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Tomatoes and Tomatillos: Salsa Essentials

Karen Hursh Graber

This is the time of year when outdoor entertaining gets into full swing, and one of the staples of this casual kind of dining is salsa. It is served with chips or crudités, or as an accompaniment to grilled meat, chicken or fish, and is indispensable with tacos.

The word salsa means "sauce", and includes both raw and cooked sauces, some of which contain neither tomatoes nor tomatillos. But many of the salsas used as table condiments contain one or the other, and sometimes both. And since these two ingredients are New World natives, used in Mexico since pre-Hispanic times, they have long held a prominent place in the country's cooking.

We are told that the Aztecs ate something they called tomatl, which translates from the Nahuatl as "a round and plump fruit." In order to be more specific about these round, plump foodstuffs, they used the prefixes and suffixes of the language to differentiate between the types of tomatl. So the true tomato was called xitomatl (today's jitomate) meaning a round, plump fruit with a navel, and the husk tomato, or tomatillo, was called miltomate, meaning a round, plump fruit that grew in the milpa, or cornfield. Though very similar in appearance, the true tomato and the husk tomato are members of two different botanical families.

The European colonists, however, shortened both of them to tomate, generating a certain amount of culinary confusion, and the husk tomato became known as tomate verde, the name used in today's Mexican markets for cultivated husk tomatoes. (The word "tomatillo" is not used in Mexican markets.) Wild husk tomatoes, many of them not much bigger than large purple grapes, are still called miltomate.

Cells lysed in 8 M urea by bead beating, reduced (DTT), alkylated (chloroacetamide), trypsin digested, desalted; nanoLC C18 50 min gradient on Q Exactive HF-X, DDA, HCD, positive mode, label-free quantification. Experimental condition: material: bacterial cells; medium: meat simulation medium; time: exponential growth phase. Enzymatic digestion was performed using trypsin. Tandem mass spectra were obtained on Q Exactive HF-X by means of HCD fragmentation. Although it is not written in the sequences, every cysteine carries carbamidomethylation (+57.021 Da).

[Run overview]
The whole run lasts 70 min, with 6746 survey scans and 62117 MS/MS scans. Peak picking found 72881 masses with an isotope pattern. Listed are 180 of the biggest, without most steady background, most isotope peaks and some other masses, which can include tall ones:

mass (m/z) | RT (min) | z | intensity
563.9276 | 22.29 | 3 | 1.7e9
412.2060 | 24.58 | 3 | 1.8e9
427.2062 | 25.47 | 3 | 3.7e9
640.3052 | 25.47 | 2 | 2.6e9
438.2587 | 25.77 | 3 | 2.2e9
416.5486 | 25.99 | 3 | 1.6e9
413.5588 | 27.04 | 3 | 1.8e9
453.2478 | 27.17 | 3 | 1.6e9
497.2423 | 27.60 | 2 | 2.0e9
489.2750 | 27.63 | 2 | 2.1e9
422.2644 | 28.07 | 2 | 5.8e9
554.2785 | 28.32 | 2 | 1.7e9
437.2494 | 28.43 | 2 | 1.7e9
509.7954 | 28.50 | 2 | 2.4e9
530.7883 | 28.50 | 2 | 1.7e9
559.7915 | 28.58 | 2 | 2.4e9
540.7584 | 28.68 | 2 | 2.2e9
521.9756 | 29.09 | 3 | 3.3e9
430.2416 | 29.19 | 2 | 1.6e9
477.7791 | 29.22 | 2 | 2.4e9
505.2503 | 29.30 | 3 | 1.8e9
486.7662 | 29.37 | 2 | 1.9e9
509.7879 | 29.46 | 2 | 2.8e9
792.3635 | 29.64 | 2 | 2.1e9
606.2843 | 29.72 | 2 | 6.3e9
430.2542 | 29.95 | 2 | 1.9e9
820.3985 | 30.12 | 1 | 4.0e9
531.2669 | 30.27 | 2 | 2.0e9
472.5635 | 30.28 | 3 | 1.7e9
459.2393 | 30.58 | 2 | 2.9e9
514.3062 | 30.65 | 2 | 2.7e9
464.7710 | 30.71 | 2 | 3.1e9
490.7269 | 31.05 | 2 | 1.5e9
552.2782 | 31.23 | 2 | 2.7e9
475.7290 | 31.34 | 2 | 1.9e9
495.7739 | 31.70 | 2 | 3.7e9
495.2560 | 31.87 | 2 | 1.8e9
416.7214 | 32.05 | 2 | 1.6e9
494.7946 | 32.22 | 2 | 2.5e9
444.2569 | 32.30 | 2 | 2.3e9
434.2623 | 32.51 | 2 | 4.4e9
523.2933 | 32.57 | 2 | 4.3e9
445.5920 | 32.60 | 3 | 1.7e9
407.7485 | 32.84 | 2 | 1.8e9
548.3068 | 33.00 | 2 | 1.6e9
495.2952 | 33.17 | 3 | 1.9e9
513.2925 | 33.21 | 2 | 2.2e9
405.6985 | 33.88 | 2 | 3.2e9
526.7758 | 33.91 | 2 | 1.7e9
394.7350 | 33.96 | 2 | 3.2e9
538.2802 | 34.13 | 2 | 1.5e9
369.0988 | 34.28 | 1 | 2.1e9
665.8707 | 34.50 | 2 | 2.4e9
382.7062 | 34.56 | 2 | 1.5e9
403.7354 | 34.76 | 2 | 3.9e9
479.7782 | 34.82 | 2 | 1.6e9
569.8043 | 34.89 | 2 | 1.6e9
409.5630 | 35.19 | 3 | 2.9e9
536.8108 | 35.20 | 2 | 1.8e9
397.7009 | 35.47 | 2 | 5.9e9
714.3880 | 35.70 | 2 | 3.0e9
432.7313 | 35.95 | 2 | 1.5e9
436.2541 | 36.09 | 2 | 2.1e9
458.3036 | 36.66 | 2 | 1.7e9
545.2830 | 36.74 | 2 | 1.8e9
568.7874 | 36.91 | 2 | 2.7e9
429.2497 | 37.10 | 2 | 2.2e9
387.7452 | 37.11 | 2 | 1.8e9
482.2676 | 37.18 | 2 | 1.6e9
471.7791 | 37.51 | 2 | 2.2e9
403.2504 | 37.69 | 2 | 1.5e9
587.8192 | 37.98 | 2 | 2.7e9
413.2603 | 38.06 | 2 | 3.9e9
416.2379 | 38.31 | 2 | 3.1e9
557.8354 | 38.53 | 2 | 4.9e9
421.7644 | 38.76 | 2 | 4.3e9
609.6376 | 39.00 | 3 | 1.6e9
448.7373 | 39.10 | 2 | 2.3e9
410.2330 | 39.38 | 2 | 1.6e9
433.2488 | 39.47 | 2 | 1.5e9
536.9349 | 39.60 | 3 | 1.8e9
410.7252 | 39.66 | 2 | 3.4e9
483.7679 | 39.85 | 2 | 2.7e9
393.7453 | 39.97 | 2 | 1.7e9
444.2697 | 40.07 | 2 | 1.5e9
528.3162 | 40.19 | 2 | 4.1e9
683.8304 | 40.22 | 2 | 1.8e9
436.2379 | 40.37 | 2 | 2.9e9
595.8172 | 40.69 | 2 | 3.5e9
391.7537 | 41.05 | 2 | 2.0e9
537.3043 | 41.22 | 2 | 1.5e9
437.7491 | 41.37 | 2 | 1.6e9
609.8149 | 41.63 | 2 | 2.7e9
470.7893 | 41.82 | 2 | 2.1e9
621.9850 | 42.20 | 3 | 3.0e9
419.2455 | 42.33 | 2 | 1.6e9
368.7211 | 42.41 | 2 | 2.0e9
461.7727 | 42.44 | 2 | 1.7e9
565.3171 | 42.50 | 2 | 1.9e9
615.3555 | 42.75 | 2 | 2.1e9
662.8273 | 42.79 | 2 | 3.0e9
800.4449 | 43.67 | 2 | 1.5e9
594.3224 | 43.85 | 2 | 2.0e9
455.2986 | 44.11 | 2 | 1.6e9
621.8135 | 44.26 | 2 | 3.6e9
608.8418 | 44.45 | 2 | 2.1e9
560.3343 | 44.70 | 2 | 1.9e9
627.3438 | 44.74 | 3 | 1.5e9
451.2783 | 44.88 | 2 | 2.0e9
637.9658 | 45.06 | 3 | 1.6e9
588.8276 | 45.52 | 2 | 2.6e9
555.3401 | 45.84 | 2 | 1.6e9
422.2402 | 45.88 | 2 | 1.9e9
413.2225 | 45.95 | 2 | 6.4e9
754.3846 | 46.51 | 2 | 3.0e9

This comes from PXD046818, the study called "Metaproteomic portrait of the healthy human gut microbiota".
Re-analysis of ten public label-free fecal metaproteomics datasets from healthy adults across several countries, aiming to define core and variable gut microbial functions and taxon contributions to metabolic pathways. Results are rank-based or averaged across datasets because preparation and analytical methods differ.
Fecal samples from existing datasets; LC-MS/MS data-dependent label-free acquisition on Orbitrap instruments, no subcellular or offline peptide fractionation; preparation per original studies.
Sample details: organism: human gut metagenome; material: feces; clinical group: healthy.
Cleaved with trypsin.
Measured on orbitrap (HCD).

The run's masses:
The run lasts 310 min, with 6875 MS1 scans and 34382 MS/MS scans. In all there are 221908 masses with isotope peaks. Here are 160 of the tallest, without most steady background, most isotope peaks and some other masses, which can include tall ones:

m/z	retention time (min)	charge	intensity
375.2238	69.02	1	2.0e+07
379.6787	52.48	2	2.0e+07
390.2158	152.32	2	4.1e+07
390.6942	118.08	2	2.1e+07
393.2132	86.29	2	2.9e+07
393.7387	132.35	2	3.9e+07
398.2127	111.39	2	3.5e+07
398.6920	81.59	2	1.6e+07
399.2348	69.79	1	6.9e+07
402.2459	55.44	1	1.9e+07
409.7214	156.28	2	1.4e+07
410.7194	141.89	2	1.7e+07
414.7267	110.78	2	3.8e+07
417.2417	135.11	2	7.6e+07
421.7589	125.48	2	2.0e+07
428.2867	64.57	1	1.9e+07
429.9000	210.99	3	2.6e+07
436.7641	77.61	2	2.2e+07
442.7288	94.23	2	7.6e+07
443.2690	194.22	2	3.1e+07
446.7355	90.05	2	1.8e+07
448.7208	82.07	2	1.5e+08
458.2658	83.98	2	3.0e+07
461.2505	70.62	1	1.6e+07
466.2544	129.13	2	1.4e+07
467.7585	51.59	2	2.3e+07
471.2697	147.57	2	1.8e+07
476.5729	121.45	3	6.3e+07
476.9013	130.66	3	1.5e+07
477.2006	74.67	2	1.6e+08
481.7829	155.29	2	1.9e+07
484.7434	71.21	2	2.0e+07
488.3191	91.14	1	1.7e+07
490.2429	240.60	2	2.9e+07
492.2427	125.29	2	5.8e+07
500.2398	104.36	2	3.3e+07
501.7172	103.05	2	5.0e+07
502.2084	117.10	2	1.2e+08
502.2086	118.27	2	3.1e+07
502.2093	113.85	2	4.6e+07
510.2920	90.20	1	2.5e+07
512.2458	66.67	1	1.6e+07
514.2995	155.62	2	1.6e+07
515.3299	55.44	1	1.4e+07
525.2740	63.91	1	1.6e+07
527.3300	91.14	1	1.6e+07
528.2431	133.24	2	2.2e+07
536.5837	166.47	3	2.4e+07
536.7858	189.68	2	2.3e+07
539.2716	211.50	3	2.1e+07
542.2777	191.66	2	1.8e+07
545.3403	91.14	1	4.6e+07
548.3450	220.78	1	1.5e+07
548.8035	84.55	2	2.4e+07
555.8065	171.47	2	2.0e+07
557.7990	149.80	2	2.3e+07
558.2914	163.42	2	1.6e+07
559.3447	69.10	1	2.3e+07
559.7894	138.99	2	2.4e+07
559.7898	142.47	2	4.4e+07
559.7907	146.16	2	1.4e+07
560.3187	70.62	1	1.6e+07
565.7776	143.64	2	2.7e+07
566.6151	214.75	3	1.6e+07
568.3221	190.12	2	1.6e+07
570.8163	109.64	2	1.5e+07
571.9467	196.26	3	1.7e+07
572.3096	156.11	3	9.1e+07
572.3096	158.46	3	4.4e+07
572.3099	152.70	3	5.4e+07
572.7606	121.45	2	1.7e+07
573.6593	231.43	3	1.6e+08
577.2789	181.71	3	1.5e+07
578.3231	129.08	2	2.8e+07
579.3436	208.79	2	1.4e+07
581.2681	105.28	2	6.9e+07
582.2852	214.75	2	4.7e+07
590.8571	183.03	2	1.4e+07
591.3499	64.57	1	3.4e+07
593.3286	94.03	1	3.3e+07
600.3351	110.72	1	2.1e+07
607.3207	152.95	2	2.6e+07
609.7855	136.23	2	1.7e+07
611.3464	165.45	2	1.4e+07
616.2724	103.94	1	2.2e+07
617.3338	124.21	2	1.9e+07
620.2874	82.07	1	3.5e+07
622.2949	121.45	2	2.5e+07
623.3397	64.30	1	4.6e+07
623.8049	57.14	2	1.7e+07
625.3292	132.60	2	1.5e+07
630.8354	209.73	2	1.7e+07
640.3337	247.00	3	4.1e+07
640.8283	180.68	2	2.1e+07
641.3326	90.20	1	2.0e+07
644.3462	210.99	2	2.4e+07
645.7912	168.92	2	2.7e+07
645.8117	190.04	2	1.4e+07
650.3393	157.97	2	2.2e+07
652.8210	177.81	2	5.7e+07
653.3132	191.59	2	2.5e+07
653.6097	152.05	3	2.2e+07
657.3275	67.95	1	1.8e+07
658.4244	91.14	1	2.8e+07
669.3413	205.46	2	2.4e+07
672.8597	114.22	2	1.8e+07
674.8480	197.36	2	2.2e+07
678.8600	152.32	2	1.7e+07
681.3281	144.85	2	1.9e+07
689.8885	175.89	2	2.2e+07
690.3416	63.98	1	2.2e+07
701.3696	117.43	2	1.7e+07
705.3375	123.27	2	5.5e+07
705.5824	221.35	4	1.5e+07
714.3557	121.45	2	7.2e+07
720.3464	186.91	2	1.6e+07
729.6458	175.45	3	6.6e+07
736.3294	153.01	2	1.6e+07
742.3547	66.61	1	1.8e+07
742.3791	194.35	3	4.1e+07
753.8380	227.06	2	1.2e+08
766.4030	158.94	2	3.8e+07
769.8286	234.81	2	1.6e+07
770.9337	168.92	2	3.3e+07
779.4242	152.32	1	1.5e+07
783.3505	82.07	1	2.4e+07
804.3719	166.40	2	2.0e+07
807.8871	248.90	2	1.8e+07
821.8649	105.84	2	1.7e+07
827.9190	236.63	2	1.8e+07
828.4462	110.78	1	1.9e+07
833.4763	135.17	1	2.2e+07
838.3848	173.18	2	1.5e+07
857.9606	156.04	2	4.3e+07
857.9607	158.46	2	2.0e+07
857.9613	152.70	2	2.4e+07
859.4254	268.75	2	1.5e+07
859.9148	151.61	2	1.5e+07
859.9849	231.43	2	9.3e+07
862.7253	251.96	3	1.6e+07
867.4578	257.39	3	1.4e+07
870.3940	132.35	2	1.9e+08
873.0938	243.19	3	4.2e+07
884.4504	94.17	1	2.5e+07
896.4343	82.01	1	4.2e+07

The husk tomato, or tomatillo, a member of the Physalis family, was originally domesticated in Central Mexico, and was found in the late levels of the Tehuacan caves in Puebla, dating as far back as 825 A.D. Something described as "tomato tissue" in the same caves dated back to 800 B.C. The plant thrives at the high altitude of Central Mexico, and is used in sauces, stews and soups. The husk, which is the outer calyx of the flower that enlarges into a papery sheath around the fruit as it develops, must be removed before food preparation.

Unlike the husk tomato, the true tomato, a member of the Solanum family, originated in South America, though archeological evidence indicated that it was domesticated in Mexico and Central America. The seeds were probably spread by migrating birds, and anthropologist Sophie Coe suggested that "When it arrived in Mexico, the already existing tradition of Physalis (husk tomato) cultivation made it (the true tomato) a logical candidate for horticultural attention." The tomato could grow in lowland places where the tomatillo did not do well, and thus filled an important culinary niche.

When tomatoes appeared on the 1550 tribute lists of food given to Don Juan de Guzman, the governor of the Coyoacan district, they were in equal amounts to that of chiles, suggesting that the culinary connection between the two dates back several hundred years. And the importance of tomatoes in Mexican cooking was the subject of several reports in the news media during the summer of 2006, when flooding in Sinaloa wiped out a significant portion of Mexico's tomato crop and actually caused a measurable rise in economic inflation. Housewives interviewed on the news bemoaned the rise in tomato prices, declaring that they could not cook without them.

Although botanically classified as fruit, because they are seed-bearing structures that develop from the ripened ovaries of flowers, tomatoes are generally considered vegetables in Mexico as well as other countries. (In 1893, the U.S. Supreme court declared the tomato a vegetable based on the fact that it was generally eaten as part of the main course rather than dessert, and therefore was subject to a tariff law that imposed a duty on vegetables.) In fact, botanically speaking, the tomato is more specifically a berry, since the entire fruit wall is fleshy.